The Cotton Landscape
Reynolds’s Political Map of the United States, created for the 1856 presidential election, supported the first Republican candidates for president and vice president, John C. Fremont and William L. Dayton. Slavery’s expansion west was a critical election issue, and the Democratic candidate, James Buchanan, claimed that a Republican president would lead the nation to civil war. Fremont carried 11 northern states but lost both the popular and electoral vote to Buchanan. This map’s statistical comparisons between slave and free states were intended to show that slavery was detrimental to the entire nation’s economy.
This stereograph depicts four women picking cotton in Aiken, South Carolina. It vividly depicts the work slaves—women and young children alike—were forced to perform in the antebellum cotton fields. During the Civil War, Northerners would have had access to many similar scenes reproduced in books, prints, and illustrated magazines.
Stereographs consist of two nearly identical photographic prints. When viewed through a stereoscope, the paired images produce the illusion of a three-dimensional image.
This thematic map shows cotton plantations in blue and pink and sugar plantations in yellow and green as well as nearby creeks and bayous, rivers, lakes, canals, and railroads along the ribbon of river stretching from Natchez, Mississippi, to New Orleans. The map and its scenic vignettes of plantations and towns largely omit any reference to the slaves who harvested, hauled, and processed cotton.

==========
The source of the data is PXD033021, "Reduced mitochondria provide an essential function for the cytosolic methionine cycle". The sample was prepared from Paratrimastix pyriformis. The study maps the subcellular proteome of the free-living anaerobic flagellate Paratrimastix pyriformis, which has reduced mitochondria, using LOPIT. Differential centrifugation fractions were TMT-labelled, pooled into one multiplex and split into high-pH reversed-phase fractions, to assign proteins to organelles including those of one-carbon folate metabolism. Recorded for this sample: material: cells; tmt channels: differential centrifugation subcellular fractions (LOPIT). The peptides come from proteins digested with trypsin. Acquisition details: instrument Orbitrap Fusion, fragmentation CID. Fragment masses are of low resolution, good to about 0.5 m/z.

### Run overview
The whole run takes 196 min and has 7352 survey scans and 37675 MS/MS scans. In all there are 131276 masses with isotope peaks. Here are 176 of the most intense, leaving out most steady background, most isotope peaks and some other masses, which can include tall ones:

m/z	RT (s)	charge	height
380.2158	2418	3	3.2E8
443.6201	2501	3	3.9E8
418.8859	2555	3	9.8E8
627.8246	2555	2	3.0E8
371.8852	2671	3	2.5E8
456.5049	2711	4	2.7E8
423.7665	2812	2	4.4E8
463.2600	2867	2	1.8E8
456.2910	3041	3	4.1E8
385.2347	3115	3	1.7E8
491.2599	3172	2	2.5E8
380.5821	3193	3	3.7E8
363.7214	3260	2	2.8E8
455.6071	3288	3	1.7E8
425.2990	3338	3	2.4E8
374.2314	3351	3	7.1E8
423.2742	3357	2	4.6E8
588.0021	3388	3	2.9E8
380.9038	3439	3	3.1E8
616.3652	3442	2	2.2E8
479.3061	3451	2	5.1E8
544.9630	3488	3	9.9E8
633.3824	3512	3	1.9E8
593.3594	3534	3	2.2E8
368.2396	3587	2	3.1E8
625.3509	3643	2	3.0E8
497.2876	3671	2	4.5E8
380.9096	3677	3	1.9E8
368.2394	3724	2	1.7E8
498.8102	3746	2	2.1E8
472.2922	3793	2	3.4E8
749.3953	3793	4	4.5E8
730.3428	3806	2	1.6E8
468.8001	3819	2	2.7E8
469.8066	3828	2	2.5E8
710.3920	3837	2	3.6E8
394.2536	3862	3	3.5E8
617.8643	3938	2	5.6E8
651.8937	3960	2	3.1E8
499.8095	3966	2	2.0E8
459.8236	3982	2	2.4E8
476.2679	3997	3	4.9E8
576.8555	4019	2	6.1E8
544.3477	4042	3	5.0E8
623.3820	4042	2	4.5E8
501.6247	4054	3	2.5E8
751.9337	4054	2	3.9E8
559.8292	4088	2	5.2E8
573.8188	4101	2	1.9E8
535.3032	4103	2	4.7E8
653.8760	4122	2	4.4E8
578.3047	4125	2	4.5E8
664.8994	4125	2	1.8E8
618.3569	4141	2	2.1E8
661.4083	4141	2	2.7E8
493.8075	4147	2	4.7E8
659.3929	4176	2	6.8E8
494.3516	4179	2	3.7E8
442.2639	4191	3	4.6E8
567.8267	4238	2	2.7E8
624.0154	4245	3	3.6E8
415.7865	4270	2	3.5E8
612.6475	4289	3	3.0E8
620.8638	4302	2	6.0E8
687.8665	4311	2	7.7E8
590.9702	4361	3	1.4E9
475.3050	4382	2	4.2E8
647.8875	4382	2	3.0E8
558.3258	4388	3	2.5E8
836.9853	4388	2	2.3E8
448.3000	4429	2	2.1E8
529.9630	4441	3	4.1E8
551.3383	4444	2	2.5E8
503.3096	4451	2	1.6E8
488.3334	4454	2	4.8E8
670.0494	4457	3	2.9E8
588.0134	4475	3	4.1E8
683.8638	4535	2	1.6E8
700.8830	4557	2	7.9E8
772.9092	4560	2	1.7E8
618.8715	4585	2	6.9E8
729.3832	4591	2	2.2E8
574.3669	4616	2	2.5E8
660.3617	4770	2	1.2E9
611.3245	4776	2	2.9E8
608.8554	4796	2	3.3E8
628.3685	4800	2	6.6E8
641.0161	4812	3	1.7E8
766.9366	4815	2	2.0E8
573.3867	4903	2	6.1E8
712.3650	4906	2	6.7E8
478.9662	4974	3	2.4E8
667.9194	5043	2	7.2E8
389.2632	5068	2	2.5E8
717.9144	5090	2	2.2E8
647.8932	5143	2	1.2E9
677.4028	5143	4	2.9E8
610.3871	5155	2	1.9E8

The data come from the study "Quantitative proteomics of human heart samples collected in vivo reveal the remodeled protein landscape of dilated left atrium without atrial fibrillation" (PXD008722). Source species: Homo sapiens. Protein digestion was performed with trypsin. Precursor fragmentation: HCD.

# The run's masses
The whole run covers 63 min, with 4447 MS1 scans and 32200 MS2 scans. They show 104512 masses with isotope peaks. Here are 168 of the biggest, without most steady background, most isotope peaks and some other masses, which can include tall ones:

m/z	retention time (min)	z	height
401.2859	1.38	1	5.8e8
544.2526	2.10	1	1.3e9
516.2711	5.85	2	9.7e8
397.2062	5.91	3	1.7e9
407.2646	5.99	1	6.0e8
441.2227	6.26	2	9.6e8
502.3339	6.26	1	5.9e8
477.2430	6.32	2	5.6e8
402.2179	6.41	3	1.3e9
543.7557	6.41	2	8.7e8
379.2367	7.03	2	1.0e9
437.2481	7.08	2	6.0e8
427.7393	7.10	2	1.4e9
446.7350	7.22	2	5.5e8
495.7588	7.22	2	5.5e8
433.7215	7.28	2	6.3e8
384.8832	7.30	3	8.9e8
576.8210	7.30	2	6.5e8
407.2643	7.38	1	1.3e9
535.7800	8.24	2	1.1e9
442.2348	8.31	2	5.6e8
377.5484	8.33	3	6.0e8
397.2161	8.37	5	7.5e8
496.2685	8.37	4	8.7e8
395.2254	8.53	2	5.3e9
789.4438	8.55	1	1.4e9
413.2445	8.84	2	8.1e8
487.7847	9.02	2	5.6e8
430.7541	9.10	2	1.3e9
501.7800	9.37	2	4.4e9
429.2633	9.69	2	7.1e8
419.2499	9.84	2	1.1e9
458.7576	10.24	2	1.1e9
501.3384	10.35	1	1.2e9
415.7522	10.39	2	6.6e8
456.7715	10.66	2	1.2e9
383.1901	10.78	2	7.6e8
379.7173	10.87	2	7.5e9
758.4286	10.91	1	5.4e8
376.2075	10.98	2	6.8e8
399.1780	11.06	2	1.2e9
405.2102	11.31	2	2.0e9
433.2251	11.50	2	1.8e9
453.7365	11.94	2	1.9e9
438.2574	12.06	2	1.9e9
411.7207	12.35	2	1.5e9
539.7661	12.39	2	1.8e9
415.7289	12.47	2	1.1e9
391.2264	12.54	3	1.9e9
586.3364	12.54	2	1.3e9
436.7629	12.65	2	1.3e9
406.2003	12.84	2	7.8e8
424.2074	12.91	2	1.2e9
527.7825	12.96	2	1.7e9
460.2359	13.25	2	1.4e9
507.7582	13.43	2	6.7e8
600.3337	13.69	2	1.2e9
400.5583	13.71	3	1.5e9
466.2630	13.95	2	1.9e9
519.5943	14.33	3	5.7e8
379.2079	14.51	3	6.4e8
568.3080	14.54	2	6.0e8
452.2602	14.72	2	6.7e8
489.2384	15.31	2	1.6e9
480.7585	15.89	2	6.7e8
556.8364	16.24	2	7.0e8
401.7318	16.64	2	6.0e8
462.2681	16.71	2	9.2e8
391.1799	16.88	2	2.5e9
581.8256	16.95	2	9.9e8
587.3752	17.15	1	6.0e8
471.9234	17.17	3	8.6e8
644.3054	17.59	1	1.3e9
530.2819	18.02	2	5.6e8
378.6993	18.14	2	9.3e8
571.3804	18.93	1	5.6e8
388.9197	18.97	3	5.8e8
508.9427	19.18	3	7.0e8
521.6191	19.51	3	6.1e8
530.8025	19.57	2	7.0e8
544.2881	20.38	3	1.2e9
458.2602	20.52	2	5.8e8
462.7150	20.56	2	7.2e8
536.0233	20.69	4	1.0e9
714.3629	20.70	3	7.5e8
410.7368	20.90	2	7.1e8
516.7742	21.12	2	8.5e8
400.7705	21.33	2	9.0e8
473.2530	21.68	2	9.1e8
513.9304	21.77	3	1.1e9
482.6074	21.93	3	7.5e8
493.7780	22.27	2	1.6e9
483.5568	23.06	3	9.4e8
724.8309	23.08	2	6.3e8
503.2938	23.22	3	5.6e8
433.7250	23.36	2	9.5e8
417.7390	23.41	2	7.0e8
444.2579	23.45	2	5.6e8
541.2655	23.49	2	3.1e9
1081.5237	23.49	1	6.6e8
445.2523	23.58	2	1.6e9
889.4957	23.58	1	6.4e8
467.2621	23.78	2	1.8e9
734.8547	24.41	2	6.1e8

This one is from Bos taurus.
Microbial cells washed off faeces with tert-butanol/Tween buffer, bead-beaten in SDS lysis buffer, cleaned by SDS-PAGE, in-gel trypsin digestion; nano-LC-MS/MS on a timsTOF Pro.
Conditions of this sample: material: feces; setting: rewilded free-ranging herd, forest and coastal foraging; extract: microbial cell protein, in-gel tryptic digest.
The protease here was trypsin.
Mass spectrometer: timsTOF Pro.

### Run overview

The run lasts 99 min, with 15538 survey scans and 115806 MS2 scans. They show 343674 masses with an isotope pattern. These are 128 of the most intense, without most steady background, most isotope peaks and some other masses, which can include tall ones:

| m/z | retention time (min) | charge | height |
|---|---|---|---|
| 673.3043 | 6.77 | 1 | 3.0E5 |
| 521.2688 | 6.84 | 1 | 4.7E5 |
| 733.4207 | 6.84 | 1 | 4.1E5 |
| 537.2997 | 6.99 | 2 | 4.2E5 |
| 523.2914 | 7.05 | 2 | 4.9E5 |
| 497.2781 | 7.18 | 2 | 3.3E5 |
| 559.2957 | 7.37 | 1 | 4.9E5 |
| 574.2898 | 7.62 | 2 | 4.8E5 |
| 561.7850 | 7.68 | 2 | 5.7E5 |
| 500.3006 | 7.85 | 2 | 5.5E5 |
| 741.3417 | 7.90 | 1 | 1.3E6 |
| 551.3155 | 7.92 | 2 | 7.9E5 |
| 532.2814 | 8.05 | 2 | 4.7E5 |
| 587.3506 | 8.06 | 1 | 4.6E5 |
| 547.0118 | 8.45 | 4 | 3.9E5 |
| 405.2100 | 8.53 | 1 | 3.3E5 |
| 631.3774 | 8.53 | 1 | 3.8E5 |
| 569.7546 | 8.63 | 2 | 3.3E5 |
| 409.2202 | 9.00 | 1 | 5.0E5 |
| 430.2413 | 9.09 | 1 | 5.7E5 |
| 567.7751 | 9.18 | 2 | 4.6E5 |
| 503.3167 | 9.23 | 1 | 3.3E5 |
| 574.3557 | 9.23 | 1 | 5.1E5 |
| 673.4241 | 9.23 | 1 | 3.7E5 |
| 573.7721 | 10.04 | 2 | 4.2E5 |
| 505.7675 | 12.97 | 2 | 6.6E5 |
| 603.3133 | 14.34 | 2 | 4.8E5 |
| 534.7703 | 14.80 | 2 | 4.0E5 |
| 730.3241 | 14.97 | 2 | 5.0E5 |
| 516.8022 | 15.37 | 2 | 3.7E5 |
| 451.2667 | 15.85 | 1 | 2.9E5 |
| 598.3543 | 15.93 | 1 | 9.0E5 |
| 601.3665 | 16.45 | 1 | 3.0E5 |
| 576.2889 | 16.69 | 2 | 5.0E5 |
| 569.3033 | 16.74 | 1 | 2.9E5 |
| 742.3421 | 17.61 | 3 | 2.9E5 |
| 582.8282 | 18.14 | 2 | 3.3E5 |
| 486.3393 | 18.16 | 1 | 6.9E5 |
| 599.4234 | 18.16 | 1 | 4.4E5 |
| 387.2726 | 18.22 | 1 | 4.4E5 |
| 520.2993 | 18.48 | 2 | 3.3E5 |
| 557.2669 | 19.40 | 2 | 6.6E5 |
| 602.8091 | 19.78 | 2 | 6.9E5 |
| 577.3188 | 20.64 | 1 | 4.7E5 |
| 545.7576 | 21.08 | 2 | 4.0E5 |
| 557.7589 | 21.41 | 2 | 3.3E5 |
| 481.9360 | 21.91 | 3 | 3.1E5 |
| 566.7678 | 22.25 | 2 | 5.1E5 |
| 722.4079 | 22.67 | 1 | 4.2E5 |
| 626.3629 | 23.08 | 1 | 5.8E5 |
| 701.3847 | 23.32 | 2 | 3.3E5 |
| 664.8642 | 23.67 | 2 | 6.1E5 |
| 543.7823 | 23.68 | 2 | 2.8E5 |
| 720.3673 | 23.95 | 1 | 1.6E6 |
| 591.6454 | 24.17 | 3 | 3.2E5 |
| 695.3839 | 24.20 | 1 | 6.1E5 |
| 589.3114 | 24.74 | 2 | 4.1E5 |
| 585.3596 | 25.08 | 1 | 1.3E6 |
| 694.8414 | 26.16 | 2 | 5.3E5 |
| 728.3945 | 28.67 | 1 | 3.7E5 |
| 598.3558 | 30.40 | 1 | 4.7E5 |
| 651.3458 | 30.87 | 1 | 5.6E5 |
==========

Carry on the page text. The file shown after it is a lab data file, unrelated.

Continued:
Samuel Colman’s Ships Unloading depicts a busy New York port, where a ship known as the Glad Tidings is docked. The ship’s most important cargo was cotton, the mainstay of the South’s slave economy and New York City’s most important export. But since the early war years, the Glad Tidings had been instrumental in facilitating a free labor model of the cotton trade that aimed to replace slavery with wage work. The crops the Glad Tidings brought to New York had been grown and harvested in the South by wage-earning ex-slaves. Colman’s painting is therefore a reminder of epochal historical change.
In the foreground, a black worker and two white counterparts tend to a cotton bale that has spilled open, while a single white worker wrestles with another bale. On the left edge of the painting a banner reads “London and New York,” reminding viewers that the South supplied the vast majority of raw cotton for the English textile industry through the port of New York. Visible only under considerable magnification are the words “New York Petroleum Co.” painted across the head of the barrel facing the viewer, foreshadowing the presence of the commodity that would fuel the engines of American commerce, and warfare, for generations to come.